The Challenge: AWS Elasticsearch was taking too much time
Oxfam America’s website drives millions of dollars in donations. Their website’s stories, fact sheets, press releases, and case studies explain why these donations are so critical in Oxfam’s fight against poverty. The small team at Oxfam needed an easy way to publish content on their site, and a reliable and fast way to search it. They realized that switching to the CMS Wagtail would make content creation easier. Unfortunately, they were struggling to get their search engine up and running. Like many web teams, the Oxfam America team didn’t have an Elasticsearch expert on hand.
Jessica Ingari, a Senior Web Designer at Oxfam, turned to AWS at first. “We had planned to use AWS Elasticsearch, but we are a small team with limited resources and we were struggling to get it set up in a cost effective and efficient way. We were able to get it up and running, but it was going to be way more expensive than we had anticipated,” recalls Jessica. “Being novice Elasticsearch users, I am sure there were things we were not optimizing correctly so we could have brought our AWS cost down. At the time we were rebuilding our entire CMS, and didn’t have the staff time to dedicate to figuring it out.”
The Solution: Wagtail and Bonsai make it easy to build a searchable site
Since AWS Elasticsearch was proving to be more work than it was worth, the team at Oxfam America turned elsewhere. Oxfam had never heard of Bonsai until they noticed that Wagtail integrated with it out of the box. She realized that unlike AWS, Bonsai was easy to optimize, and came with helpful support with every plan. “Bonsai was super quick and easy to get up and running with Elasticsearch,” recalls Jessica. “It required no prior Elasticsearch expertise, and we had our initial index up and running in a matter of minutes.”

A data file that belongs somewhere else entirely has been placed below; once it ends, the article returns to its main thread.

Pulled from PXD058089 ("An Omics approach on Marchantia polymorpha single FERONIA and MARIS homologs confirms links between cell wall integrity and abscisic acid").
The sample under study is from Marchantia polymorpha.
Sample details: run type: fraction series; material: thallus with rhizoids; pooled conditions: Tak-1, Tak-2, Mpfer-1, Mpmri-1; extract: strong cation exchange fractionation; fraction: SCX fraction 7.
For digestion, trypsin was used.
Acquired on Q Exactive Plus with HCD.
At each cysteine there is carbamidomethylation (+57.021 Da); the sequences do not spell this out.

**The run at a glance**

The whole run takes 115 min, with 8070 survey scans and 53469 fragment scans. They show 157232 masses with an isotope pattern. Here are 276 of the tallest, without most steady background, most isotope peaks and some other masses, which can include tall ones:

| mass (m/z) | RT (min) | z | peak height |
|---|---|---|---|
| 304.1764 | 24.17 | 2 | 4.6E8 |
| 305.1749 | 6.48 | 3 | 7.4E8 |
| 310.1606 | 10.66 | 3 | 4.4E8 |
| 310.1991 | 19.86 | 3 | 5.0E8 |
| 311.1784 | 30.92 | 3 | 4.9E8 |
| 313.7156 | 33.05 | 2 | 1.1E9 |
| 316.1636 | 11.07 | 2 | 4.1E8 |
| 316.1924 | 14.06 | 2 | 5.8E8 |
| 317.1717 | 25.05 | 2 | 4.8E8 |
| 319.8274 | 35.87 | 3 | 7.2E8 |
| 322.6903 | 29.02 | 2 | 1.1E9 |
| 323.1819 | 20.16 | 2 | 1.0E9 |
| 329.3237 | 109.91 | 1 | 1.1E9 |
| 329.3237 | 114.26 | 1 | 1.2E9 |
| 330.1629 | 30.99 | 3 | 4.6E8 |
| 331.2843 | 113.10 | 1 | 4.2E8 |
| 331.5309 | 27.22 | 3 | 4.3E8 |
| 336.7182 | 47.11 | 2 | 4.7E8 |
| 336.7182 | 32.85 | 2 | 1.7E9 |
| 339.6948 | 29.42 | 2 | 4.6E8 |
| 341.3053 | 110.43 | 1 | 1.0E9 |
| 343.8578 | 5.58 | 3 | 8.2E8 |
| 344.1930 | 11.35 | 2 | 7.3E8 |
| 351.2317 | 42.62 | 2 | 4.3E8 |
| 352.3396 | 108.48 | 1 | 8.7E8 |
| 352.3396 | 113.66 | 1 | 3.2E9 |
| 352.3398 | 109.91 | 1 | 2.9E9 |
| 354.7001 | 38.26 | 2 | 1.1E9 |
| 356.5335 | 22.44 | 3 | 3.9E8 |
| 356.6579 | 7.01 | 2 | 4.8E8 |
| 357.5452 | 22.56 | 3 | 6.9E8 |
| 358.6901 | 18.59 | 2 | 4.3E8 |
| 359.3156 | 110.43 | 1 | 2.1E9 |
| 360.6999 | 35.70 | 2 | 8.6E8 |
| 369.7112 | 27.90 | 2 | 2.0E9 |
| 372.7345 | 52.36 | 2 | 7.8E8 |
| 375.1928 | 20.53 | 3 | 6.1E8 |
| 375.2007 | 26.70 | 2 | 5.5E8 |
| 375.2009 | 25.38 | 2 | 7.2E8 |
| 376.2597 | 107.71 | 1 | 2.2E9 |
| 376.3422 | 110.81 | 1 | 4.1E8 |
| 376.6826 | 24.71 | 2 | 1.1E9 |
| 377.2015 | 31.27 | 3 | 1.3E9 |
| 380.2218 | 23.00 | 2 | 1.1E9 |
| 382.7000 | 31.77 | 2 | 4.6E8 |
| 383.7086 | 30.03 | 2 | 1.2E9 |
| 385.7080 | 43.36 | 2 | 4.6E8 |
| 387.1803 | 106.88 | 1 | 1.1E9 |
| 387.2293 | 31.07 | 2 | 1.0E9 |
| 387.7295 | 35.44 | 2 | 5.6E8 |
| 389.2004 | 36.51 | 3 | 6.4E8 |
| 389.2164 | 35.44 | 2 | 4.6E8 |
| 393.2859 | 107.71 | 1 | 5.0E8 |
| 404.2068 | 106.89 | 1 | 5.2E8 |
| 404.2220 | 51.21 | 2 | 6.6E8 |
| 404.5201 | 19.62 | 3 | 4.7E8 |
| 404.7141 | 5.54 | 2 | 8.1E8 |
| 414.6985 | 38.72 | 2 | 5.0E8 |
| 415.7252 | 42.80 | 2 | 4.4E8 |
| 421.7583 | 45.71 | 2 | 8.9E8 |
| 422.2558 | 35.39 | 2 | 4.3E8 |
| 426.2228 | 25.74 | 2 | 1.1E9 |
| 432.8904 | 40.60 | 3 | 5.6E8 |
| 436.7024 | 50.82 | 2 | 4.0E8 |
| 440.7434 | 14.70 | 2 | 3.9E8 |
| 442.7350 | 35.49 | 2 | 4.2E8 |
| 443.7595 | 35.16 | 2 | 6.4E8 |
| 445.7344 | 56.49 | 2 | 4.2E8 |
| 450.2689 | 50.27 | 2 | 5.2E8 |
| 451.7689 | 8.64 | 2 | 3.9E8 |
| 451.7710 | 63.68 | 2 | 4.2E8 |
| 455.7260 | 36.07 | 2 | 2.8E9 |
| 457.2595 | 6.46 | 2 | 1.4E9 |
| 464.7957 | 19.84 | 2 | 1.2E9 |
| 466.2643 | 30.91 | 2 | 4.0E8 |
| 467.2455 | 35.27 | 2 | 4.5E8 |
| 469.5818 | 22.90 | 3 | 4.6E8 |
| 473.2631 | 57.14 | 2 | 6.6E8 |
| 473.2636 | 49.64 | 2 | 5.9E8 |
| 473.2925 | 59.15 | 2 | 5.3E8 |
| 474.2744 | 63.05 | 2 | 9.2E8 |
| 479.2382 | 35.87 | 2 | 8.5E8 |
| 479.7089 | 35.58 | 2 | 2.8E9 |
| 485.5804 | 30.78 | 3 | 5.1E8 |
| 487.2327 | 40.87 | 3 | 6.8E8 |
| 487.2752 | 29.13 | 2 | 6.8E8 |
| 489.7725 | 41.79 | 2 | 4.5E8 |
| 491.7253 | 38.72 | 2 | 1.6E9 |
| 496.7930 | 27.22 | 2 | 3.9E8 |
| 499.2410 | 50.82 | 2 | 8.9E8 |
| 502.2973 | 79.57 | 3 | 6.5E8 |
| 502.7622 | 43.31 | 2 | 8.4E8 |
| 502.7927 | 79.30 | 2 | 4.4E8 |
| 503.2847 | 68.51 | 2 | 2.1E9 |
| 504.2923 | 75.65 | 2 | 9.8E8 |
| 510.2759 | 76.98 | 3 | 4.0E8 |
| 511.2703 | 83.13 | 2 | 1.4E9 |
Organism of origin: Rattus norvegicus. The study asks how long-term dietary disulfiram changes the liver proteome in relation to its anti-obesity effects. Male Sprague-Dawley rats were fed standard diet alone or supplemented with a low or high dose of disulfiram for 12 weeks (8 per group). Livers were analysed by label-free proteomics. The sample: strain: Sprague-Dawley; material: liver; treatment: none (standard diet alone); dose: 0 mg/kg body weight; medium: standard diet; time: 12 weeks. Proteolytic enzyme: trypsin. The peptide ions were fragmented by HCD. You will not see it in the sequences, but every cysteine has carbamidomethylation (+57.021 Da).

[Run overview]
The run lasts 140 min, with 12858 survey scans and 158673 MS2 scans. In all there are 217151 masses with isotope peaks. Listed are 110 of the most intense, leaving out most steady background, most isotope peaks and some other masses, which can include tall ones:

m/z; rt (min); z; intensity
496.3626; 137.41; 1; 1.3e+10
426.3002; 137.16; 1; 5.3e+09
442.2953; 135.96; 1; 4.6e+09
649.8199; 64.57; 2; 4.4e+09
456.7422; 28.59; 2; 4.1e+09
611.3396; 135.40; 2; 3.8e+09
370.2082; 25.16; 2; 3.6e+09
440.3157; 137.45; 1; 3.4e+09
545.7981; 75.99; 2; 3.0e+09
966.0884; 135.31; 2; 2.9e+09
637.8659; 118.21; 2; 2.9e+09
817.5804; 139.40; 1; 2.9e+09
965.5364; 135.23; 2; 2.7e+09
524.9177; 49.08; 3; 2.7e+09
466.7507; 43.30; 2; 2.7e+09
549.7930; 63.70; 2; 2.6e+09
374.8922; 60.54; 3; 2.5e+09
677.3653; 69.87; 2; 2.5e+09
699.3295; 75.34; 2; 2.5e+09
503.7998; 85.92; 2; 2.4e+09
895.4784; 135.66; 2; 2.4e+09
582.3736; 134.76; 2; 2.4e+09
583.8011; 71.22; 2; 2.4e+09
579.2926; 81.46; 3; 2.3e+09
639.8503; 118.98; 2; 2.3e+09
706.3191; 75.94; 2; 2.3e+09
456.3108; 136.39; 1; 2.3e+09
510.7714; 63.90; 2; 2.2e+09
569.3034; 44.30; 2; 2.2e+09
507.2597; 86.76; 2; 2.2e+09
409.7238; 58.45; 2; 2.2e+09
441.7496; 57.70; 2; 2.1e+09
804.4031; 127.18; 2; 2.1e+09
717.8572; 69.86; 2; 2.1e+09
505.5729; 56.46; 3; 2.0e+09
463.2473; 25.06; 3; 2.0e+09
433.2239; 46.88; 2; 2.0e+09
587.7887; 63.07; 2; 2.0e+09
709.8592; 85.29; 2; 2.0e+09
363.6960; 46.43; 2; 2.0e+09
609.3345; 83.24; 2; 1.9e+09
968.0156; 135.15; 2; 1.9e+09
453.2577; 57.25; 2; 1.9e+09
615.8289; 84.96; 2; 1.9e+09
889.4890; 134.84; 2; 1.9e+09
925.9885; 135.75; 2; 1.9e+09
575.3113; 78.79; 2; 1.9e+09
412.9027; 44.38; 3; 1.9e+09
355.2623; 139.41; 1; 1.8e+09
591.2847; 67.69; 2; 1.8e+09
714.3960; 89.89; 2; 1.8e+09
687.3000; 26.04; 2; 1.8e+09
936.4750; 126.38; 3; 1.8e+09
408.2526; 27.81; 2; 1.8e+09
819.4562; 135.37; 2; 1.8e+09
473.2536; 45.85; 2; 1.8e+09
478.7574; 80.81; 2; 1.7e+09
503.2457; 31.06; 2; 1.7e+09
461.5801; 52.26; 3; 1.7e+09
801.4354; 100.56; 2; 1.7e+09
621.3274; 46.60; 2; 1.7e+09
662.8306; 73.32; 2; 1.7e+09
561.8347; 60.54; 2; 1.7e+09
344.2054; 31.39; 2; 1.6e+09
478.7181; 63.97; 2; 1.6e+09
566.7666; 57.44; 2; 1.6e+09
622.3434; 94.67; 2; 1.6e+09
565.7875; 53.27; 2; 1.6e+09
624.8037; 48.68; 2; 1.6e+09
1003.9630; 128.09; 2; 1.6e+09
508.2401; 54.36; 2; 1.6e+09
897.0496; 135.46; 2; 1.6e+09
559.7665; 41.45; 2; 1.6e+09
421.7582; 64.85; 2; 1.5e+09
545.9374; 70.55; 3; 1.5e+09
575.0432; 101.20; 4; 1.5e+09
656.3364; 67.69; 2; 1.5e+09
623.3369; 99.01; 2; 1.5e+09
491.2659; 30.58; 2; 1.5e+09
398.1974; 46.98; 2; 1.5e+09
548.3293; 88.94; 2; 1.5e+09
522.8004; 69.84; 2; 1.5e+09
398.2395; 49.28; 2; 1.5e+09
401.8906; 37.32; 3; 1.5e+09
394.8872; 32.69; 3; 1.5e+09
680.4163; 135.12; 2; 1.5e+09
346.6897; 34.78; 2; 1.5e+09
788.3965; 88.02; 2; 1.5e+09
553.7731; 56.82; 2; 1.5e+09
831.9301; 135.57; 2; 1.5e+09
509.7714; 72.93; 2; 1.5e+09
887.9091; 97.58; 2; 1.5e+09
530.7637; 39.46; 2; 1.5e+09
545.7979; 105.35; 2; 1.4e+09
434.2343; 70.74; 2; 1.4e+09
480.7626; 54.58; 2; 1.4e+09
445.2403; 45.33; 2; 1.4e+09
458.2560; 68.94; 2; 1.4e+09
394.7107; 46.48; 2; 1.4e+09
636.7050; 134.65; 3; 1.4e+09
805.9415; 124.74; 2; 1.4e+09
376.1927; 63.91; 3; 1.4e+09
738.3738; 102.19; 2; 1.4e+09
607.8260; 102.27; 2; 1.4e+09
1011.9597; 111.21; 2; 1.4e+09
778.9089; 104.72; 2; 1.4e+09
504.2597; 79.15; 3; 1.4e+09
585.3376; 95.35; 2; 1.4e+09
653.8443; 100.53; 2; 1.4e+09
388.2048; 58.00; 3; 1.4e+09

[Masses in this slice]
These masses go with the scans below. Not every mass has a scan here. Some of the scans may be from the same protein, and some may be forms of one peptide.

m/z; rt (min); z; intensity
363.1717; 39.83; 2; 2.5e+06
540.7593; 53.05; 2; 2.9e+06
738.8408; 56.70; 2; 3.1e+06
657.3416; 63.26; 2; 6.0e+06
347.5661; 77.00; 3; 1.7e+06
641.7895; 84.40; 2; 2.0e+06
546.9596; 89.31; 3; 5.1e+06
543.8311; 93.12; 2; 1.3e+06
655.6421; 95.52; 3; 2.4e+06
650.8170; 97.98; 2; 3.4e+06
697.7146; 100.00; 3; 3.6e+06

Unlike many other open source CMSes, Wagtail also provides basic documentation to integrate their CMS with Elasticsearch, and makes integration simple. The team at Oxfam America leveraged their best practices guides to integrate Elasticsearch into the publishing process. “We are using the built-in Wagtail commands to update the index,” explains Jessica. “Additions and deletions are handled as part of the publishing process, then we additionally run an update index command once a week to ensure the index is up to date. This is all part of the built-in update_index command that is provided for in Wagtail.”
Elasticsearch has many versions, and Oxfam initially had to integrate with 5.3. “We had a unique situation with needing an older version of Elasticsearch to align with some of the code we were running,” says Jessica. Fortunately, the Bonsai staff was able to help with the migration with no issues.
“As I mentioned above, Bonsai support has been exceptional. They were very speedy to answer questions and help, even before we had set up our account. Bonsai provides some of the best customer support I have come across.”
The Results: Site search made simple
The Oxfam America was able to get Wagtail up, running, and searchable in a reasonable amount of time. Now that they no longer have to worry about sinking too much time and money into Elasticsearch, they can focus on optimizing their search experience. “Currently, we’re just using the best practices laid out by Wagtail, but we will be interested in leveraging the benefits Elasticsearch provides as time goes on,” explains Jessica.
Overall, the team at Oxfam America was happy with their decision to switch from AWS Elasticsearch.
“For us, it makes much more sense to use a service like Bonsai where the setup is straightforward, the cost structure simple (and reasonable!) and the support readily available.” Jessica Ingari, Senior Web Designer, Oxfam